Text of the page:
Tuesday, May 2, 2017

Day 4–Go with the obvious

When you are forming your hypotheses, go with the obvious answer first. You can always amend your theory later. Here are a couple of very simple examples:

If you see John Q. Citizen, age 32, living with Mary Jane Citizen, age 30 on the 1850 census, the obvious conclusion is that they were husband and wife even though the census doesn't say so. Yes, they could be brother and sister or some other relationship but go with the obvious until other clues come in that cause you to rethink your position.

John and Mary Jane Citizen were living in Perry County, MS in 1850, 1860, 1870 and 1880 per the census records. All of their children were born doing that time period. The obvious conclusion would be that all of the children were born in Perry County, MS. It is possible that Mary was visiting her sister in Marion County in 1864 when son Thomas was born but that is a more unlikely scenario. Again, you may find some evidence further down the road that leads you in that direction but for right now you can make the assumption that the children were born in Perry County.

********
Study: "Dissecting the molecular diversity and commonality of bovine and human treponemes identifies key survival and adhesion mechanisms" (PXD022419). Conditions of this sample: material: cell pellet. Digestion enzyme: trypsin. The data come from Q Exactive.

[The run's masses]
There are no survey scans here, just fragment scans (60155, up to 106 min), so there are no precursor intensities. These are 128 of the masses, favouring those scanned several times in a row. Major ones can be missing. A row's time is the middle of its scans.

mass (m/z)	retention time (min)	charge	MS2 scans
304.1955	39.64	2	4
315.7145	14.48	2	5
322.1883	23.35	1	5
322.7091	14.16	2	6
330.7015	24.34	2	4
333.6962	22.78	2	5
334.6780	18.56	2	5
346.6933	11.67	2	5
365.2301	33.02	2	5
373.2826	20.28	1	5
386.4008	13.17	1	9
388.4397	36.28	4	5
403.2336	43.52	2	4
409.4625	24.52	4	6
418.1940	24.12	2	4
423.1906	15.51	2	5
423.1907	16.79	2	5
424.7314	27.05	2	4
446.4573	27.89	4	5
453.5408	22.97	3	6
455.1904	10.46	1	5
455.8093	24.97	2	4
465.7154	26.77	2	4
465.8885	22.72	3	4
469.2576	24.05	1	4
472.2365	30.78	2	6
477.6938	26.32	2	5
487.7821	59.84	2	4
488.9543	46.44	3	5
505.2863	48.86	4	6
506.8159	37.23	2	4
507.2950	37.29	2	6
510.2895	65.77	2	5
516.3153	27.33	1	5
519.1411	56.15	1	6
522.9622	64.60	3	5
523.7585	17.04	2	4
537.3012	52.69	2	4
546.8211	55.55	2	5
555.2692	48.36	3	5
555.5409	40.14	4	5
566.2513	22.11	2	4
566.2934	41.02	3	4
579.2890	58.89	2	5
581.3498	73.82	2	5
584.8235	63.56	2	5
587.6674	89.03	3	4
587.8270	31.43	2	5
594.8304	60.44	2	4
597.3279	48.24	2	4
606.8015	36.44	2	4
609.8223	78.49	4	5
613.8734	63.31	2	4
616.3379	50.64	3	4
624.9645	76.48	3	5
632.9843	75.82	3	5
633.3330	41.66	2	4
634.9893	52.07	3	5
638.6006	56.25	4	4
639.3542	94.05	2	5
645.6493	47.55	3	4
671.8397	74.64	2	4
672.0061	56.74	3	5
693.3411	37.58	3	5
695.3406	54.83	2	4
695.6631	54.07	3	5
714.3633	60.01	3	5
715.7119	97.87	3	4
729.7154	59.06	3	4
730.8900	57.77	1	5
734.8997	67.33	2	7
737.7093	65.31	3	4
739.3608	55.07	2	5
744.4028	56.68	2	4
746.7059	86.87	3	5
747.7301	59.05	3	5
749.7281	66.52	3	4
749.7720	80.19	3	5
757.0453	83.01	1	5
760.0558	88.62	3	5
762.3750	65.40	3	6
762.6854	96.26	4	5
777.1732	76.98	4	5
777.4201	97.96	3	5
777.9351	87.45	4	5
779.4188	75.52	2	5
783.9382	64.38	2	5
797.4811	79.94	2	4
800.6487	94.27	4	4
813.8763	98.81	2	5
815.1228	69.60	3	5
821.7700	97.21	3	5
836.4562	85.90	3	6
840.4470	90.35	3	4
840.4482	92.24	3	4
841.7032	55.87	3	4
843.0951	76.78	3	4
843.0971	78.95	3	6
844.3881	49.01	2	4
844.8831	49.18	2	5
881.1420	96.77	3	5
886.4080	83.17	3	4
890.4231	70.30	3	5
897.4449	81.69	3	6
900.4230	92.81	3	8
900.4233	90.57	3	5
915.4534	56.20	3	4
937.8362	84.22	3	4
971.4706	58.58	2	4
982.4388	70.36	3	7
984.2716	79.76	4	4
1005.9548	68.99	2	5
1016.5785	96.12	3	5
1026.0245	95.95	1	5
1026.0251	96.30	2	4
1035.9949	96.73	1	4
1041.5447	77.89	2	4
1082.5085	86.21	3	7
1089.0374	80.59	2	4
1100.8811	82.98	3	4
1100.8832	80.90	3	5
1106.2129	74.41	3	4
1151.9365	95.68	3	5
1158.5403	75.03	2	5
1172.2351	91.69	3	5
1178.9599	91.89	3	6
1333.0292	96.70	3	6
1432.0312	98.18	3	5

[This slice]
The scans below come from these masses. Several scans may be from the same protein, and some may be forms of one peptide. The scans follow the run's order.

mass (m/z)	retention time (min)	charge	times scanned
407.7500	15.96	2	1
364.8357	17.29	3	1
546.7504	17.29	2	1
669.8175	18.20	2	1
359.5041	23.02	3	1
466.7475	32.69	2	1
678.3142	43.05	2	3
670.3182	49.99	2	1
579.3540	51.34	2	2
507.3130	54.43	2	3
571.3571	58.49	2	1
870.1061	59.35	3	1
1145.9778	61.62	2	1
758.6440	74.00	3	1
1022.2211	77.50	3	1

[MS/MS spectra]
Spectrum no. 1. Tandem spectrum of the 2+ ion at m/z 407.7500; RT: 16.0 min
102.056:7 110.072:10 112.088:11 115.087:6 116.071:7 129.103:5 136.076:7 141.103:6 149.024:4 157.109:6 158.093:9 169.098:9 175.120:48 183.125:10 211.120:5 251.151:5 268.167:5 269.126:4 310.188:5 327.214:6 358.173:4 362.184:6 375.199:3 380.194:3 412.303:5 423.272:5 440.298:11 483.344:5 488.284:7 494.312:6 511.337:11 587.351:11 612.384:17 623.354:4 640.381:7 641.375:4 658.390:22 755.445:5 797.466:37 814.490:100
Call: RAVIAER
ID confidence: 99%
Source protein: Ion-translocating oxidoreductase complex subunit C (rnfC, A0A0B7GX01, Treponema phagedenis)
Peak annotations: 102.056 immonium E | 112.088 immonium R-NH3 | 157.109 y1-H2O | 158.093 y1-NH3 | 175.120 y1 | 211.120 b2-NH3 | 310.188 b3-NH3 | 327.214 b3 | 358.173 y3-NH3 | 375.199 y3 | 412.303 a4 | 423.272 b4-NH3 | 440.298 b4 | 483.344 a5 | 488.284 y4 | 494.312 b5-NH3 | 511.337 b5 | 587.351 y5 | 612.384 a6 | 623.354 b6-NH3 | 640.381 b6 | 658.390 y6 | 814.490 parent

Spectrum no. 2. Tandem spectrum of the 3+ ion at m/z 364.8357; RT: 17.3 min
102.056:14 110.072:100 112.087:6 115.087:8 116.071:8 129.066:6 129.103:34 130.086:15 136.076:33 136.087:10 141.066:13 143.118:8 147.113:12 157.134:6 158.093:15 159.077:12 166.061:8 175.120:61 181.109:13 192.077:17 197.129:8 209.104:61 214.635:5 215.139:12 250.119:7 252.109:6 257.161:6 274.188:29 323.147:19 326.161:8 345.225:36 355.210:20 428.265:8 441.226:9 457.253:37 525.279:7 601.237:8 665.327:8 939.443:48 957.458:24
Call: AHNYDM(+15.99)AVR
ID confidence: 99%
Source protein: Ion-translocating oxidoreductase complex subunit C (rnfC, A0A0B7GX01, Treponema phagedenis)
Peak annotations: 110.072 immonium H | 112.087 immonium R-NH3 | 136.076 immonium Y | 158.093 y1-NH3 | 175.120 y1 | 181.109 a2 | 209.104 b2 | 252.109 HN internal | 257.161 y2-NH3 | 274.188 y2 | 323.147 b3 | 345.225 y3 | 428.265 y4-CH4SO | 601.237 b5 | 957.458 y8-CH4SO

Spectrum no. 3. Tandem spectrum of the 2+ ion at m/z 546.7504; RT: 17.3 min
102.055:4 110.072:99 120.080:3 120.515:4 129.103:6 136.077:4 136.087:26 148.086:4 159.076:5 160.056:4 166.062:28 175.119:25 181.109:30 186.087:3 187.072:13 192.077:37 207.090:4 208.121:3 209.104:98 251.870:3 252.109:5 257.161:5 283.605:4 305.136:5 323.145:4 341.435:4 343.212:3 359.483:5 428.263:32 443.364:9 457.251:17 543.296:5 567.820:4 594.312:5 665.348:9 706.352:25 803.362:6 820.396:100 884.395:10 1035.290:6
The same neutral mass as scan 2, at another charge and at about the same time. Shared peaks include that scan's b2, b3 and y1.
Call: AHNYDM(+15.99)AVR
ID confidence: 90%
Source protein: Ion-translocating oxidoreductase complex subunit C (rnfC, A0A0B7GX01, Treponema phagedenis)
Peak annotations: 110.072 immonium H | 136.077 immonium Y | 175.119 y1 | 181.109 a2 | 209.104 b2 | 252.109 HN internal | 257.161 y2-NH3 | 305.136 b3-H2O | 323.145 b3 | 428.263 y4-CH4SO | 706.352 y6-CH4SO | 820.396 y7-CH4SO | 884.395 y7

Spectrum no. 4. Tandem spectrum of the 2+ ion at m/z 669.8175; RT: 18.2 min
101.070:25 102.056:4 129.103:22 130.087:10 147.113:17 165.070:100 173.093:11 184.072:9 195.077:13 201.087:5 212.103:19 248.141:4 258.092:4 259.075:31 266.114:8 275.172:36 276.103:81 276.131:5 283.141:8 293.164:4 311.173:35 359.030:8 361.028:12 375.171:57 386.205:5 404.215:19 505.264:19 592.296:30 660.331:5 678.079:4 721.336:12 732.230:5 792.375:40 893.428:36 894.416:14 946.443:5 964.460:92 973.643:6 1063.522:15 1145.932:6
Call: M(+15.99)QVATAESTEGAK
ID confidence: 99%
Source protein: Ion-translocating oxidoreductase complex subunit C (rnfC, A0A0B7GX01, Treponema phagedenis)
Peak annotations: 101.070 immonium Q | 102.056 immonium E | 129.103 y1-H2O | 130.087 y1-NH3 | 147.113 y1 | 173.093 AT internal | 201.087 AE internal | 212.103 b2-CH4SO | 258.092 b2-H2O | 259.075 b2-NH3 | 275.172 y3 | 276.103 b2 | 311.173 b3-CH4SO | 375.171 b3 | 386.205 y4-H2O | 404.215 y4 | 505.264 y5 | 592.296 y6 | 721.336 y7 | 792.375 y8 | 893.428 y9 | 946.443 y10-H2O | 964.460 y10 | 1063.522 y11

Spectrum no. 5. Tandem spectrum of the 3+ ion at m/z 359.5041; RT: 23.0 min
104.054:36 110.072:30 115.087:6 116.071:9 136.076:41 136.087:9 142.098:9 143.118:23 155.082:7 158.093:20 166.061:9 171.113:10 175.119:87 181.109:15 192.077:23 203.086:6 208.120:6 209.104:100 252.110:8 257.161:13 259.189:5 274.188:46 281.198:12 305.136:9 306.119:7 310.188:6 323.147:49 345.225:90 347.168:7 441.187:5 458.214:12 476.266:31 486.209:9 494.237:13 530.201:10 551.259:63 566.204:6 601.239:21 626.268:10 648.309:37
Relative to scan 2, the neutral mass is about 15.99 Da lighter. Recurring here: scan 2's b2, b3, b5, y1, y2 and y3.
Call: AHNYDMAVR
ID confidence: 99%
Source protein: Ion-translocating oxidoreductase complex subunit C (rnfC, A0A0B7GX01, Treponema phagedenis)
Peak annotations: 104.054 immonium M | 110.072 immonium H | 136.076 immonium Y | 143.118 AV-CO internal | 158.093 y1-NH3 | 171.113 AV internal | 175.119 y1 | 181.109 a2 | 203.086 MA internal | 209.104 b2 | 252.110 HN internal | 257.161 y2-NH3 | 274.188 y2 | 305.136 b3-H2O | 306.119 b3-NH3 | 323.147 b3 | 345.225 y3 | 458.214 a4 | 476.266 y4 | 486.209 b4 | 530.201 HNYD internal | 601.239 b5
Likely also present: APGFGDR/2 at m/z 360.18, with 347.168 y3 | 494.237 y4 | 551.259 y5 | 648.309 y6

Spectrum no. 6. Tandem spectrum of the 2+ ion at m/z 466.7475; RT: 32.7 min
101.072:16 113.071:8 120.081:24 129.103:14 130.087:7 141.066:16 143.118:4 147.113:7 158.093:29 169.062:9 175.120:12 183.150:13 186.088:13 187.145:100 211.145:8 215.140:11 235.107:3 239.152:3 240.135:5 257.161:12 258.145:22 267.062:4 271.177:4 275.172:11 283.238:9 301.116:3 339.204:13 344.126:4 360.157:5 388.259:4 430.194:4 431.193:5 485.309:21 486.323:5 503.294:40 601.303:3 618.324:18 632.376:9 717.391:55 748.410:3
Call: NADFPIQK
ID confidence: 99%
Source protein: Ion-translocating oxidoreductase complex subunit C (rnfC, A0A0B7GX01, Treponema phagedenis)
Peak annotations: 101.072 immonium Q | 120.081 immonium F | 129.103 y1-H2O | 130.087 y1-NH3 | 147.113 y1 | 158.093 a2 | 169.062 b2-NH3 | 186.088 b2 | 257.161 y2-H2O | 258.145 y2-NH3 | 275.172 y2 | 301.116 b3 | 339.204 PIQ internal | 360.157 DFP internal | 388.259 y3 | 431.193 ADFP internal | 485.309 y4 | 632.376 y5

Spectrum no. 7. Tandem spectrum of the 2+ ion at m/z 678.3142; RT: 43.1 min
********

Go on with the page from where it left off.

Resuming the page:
“Perhaps, when a man has special knowledge and special powers like my own, it rather encourages him to seek a complex explanation when a simpler one is at hand.” [Holmes to Inspector Stanley Hopkins of Scotland Yard, "The Abbey Grange"]

“It is possible.”
“More than that. It is probable.” [Watson to Holmes and Holmes’ response, “The Five Orange Pips”]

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